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General Court Martial of Job Williams
Part 2 of 3

[Continuation of a General Court Martial held at New York in the Province of New York on Thursday May the 15th, and continued by Adjournments to May the 22nd 1777]


Friday May the 16th 1777.

The Court being met pursuant to Adjournment.


Lieutenant Thomas MORRISON of Colonel MORRIS’s Regiment of Provincials, late Quarter Master to the Queen’s American Rangers, being duly sworn deposed that between 11 and 12 o’Clock in the evening that the affray happened between Captain WILLIAMS and Lieutenant TAYLOR, the latter came into Mrs. HARRISON’s house where the Witness and he then lodged, and taking off his Cap, desired the Witness to look at his head, saying that he had been very ill used, and that he had received a violent blow, with the corner of a chair;

the witness then asked him what had occasioned this ill treatment, and he answered that he had been supping at one Captain BRANDON’s, and that some disputes had arisen, which had been the cause of it, and upon his asking him from whom he received the blow, he answered from Captain WILLIAMS;

the witness replied that he was surprized at that, as he understood that they had always been on terms of friendship;

Lieutenant TAYLOR answered that he could not suppose it to be the effect of any ill will, but rather of passion, but that he was determined to have satisfaction in the morning; that some other discourse passed but this is all he can pretend positively to swear to.

        Q. Did Lieutenant TAYLOR appear to be in liquor at the time this conversation passed?

        A. He seemed to be a good deal confused and affected at the treatment he had received, but the witness cannot say whether he was in liquor.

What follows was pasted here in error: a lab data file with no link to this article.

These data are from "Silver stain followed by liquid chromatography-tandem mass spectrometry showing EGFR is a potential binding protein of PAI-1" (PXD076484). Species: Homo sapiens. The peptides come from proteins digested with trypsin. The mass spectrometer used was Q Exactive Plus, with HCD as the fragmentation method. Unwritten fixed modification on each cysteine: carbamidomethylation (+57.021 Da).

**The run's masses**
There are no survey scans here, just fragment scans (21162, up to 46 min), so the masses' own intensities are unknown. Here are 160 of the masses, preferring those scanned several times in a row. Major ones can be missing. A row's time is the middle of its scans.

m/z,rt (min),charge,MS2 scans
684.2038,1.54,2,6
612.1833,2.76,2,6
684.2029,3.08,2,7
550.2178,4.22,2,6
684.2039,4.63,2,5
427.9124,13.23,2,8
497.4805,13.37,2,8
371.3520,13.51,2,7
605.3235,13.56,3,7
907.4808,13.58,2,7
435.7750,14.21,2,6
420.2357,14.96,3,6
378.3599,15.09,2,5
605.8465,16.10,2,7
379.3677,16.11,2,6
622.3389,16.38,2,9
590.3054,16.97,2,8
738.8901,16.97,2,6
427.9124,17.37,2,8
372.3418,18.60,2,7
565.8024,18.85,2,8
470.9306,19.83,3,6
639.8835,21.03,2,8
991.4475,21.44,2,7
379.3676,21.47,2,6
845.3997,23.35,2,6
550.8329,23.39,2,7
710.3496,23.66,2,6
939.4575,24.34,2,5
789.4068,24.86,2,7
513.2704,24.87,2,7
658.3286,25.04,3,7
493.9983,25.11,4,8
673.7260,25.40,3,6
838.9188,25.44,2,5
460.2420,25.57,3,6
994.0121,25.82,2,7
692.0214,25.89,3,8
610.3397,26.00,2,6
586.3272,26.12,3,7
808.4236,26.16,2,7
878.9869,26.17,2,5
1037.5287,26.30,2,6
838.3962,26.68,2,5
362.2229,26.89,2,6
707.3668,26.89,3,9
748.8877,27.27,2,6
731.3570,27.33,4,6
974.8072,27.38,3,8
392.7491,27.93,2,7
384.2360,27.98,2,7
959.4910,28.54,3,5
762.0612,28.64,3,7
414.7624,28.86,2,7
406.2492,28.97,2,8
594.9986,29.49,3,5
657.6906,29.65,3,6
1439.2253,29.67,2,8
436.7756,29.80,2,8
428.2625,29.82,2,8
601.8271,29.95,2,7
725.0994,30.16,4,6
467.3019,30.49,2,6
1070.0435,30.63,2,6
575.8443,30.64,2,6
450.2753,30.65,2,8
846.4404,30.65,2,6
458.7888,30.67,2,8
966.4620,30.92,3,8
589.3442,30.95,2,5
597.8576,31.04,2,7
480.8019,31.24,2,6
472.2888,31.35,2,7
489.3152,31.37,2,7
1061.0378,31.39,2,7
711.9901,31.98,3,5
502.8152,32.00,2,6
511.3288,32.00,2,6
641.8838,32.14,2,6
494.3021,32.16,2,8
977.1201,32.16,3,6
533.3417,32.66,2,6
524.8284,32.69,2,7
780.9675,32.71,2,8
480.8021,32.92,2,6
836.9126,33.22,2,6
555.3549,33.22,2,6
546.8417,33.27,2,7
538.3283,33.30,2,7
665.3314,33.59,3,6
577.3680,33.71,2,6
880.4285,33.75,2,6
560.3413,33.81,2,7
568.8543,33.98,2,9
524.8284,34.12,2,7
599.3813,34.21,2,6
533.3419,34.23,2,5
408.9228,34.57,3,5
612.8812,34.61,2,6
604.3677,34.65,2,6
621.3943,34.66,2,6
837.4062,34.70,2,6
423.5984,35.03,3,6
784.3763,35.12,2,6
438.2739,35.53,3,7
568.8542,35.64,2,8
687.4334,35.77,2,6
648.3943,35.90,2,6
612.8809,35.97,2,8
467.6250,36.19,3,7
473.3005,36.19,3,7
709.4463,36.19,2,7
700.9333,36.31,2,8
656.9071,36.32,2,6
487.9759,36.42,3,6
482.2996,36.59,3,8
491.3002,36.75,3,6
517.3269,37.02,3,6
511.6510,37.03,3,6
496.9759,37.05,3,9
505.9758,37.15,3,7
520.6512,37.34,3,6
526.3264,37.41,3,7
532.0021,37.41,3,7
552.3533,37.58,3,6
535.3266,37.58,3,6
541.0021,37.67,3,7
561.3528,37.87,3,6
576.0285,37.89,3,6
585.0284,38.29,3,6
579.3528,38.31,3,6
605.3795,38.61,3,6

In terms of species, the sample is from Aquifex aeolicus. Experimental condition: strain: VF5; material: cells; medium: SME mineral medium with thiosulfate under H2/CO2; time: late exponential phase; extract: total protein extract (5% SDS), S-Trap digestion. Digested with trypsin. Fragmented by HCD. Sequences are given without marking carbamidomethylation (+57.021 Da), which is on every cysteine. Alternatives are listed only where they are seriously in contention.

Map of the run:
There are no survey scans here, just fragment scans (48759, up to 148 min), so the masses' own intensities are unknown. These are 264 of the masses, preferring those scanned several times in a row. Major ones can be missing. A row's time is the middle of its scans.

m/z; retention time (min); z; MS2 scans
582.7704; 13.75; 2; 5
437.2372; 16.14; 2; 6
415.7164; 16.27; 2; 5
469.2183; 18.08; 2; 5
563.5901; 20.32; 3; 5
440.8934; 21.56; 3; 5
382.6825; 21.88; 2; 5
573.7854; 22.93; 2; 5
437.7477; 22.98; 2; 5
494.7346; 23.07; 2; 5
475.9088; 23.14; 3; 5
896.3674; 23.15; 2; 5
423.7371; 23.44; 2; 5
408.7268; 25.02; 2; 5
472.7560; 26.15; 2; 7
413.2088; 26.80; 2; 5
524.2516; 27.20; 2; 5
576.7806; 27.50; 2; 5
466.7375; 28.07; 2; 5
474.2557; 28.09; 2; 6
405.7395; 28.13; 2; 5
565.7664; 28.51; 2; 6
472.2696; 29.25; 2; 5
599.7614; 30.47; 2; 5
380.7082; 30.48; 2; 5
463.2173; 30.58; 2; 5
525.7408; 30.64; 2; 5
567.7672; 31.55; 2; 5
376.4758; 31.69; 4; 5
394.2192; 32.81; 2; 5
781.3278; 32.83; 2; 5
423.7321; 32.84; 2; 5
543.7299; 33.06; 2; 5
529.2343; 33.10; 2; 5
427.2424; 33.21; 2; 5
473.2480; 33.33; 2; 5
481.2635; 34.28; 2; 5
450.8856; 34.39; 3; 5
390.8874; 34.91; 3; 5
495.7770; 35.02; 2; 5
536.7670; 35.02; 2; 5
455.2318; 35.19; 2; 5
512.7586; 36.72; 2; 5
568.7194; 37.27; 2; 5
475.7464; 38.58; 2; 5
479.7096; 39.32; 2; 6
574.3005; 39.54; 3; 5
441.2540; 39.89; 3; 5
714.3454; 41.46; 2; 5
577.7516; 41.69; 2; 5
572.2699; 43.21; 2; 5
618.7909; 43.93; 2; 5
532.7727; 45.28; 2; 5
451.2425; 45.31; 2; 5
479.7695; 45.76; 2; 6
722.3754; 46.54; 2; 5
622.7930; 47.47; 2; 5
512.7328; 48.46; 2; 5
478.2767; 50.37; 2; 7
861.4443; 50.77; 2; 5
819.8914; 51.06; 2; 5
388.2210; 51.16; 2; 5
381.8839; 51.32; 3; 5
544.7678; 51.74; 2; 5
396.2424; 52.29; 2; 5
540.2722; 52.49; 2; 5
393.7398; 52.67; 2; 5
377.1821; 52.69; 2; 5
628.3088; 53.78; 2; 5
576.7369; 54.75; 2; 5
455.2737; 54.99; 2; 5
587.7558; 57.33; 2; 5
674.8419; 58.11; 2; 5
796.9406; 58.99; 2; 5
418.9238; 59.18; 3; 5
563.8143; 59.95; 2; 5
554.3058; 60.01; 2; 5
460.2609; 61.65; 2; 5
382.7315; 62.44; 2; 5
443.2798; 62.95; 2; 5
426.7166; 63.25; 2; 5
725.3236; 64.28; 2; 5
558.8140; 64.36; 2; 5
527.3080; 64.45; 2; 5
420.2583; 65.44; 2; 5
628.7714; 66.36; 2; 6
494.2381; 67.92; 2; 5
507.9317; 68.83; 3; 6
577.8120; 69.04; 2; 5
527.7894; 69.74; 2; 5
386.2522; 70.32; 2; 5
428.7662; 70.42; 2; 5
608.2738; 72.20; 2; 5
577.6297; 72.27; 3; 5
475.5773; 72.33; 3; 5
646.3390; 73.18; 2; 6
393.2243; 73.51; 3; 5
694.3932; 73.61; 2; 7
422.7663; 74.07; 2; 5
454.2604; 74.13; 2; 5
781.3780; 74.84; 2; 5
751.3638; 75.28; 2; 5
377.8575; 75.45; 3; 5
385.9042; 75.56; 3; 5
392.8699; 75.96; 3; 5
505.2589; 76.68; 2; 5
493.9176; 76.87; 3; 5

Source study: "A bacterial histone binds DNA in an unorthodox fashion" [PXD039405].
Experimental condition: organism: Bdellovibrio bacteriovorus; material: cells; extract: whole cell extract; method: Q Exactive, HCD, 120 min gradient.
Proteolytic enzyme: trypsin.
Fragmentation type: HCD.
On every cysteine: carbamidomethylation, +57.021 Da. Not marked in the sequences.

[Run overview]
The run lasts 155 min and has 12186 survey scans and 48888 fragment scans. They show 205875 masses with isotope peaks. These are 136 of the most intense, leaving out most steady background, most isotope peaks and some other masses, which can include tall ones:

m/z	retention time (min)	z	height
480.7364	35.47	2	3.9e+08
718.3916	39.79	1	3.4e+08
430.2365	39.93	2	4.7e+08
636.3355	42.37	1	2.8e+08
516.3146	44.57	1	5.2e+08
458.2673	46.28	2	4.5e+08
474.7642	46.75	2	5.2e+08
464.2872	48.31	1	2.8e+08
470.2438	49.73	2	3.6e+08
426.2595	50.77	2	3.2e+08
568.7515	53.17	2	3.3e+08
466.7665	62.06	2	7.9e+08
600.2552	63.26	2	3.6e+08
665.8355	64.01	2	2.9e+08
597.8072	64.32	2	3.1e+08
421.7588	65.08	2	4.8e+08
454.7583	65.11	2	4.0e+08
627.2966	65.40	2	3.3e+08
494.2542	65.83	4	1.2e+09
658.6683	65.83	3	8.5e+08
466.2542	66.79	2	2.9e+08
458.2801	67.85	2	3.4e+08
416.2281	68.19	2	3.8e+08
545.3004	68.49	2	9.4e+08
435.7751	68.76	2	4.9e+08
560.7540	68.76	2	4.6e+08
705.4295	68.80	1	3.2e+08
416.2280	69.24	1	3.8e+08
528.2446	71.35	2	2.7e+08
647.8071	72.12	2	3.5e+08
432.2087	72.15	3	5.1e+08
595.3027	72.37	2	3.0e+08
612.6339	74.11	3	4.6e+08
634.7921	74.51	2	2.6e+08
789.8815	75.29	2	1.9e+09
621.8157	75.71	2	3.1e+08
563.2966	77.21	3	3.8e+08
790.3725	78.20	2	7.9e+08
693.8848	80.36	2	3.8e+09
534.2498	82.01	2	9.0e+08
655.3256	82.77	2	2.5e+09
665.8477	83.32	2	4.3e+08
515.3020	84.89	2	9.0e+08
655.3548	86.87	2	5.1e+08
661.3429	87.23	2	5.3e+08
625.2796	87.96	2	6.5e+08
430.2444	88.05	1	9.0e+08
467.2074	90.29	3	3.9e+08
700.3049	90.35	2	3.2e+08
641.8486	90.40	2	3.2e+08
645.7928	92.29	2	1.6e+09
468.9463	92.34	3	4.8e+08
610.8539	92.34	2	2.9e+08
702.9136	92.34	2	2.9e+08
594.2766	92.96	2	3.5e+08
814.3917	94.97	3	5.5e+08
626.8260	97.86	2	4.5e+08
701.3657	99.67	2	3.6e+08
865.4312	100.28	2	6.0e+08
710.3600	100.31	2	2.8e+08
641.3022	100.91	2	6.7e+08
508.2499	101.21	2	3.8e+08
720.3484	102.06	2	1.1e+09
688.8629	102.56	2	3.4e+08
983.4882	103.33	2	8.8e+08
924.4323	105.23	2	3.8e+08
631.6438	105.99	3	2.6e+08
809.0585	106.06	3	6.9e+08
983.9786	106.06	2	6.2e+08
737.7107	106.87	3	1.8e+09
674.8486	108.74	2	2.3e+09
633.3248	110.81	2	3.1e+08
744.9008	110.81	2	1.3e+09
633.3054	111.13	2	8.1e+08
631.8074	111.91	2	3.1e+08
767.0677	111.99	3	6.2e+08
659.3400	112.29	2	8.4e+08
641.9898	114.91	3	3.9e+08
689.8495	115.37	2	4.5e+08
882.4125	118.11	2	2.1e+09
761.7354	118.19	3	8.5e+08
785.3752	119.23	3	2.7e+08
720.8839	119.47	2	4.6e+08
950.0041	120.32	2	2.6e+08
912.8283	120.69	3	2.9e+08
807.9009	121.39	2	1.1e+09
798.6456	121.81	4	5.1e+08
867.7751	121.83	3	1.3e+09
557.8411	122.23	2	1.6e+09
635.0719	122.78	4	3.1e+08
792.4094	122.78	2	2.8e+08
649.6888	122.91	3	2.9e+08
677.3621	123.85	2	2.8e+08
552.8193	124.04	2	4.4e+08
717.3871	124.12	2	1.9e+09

Q. Did he look at Lieutenant TAYLOR’s head, at the time he desired him?

        A. Yes, and found a gash thereon.


        Q. Of what disposition was Lieutenant TAYLOR, irascible or mild tempered, or given to use scurrilous language?

        A. He lived for some time in the same mess with him, and always found him a good tempered man.


        Q. (by desire of the prisoner)— How long was he acquainted with Lieutenant TAYLOR?

        A. Between two and three months, during which he was sometimes separated from him by duty.


Mr. William LEE Surgeon to the Queen’s American Rangers, being duly sworn, deposed that some weeks ago, upon Lieutenant TAYLOR’s return from New York to Kingsbridge he observed some blood on the lining of his cap, and mentioned it to Lieutenant TAYLOR, who said that he had received a blow, but that it was of no consequence, and upon the Witness examing the wound, he thought it but a triffling one, not perceiving any swelling at that time;

that three or four days afterwards, Lieutenant TAYLOR invited some Hessian Officers to dine at the mess, where every person at table drank freely, and the next morning Lieutenant TAYLOR complained of being sick and giddy, which the witness attributed to his having drank hard the night before, that he (the Witness) came to town the next morning, and in the evening received a message from Mr. TAYLOR, acquainting him that he was not well;

the witness saw him the next morning and found him very ill, with such symptoms as left the witness no reason to doubt that his illness proceeded from the injury which he said he had received in New York;

as his head then appeared to be swelled, a portion of the scalp was removed, but no injury appeared to have been done to the bone, and he seemed afterwards much better;

that he saw him again the same night, but not for four or five days afterwards, Mr. ARDEN attending him during that time; but upon his seeing him again he appear’d to be pretty well, and being obliged to go to Kingsbridge, he saw him but once more before his death;

he was however present at the opening of his scull, after he died, and there were such appearances on the brain, as generally are found after receiving a violent blow, without a fracture.

        Q. Had Mr. TAYLOR paid the strictest attention to himself, immediately after receiving the blow, is he of Opinion that his life might have been saved?

        A. If he had paid proper attention to himself, he might probably have recovered.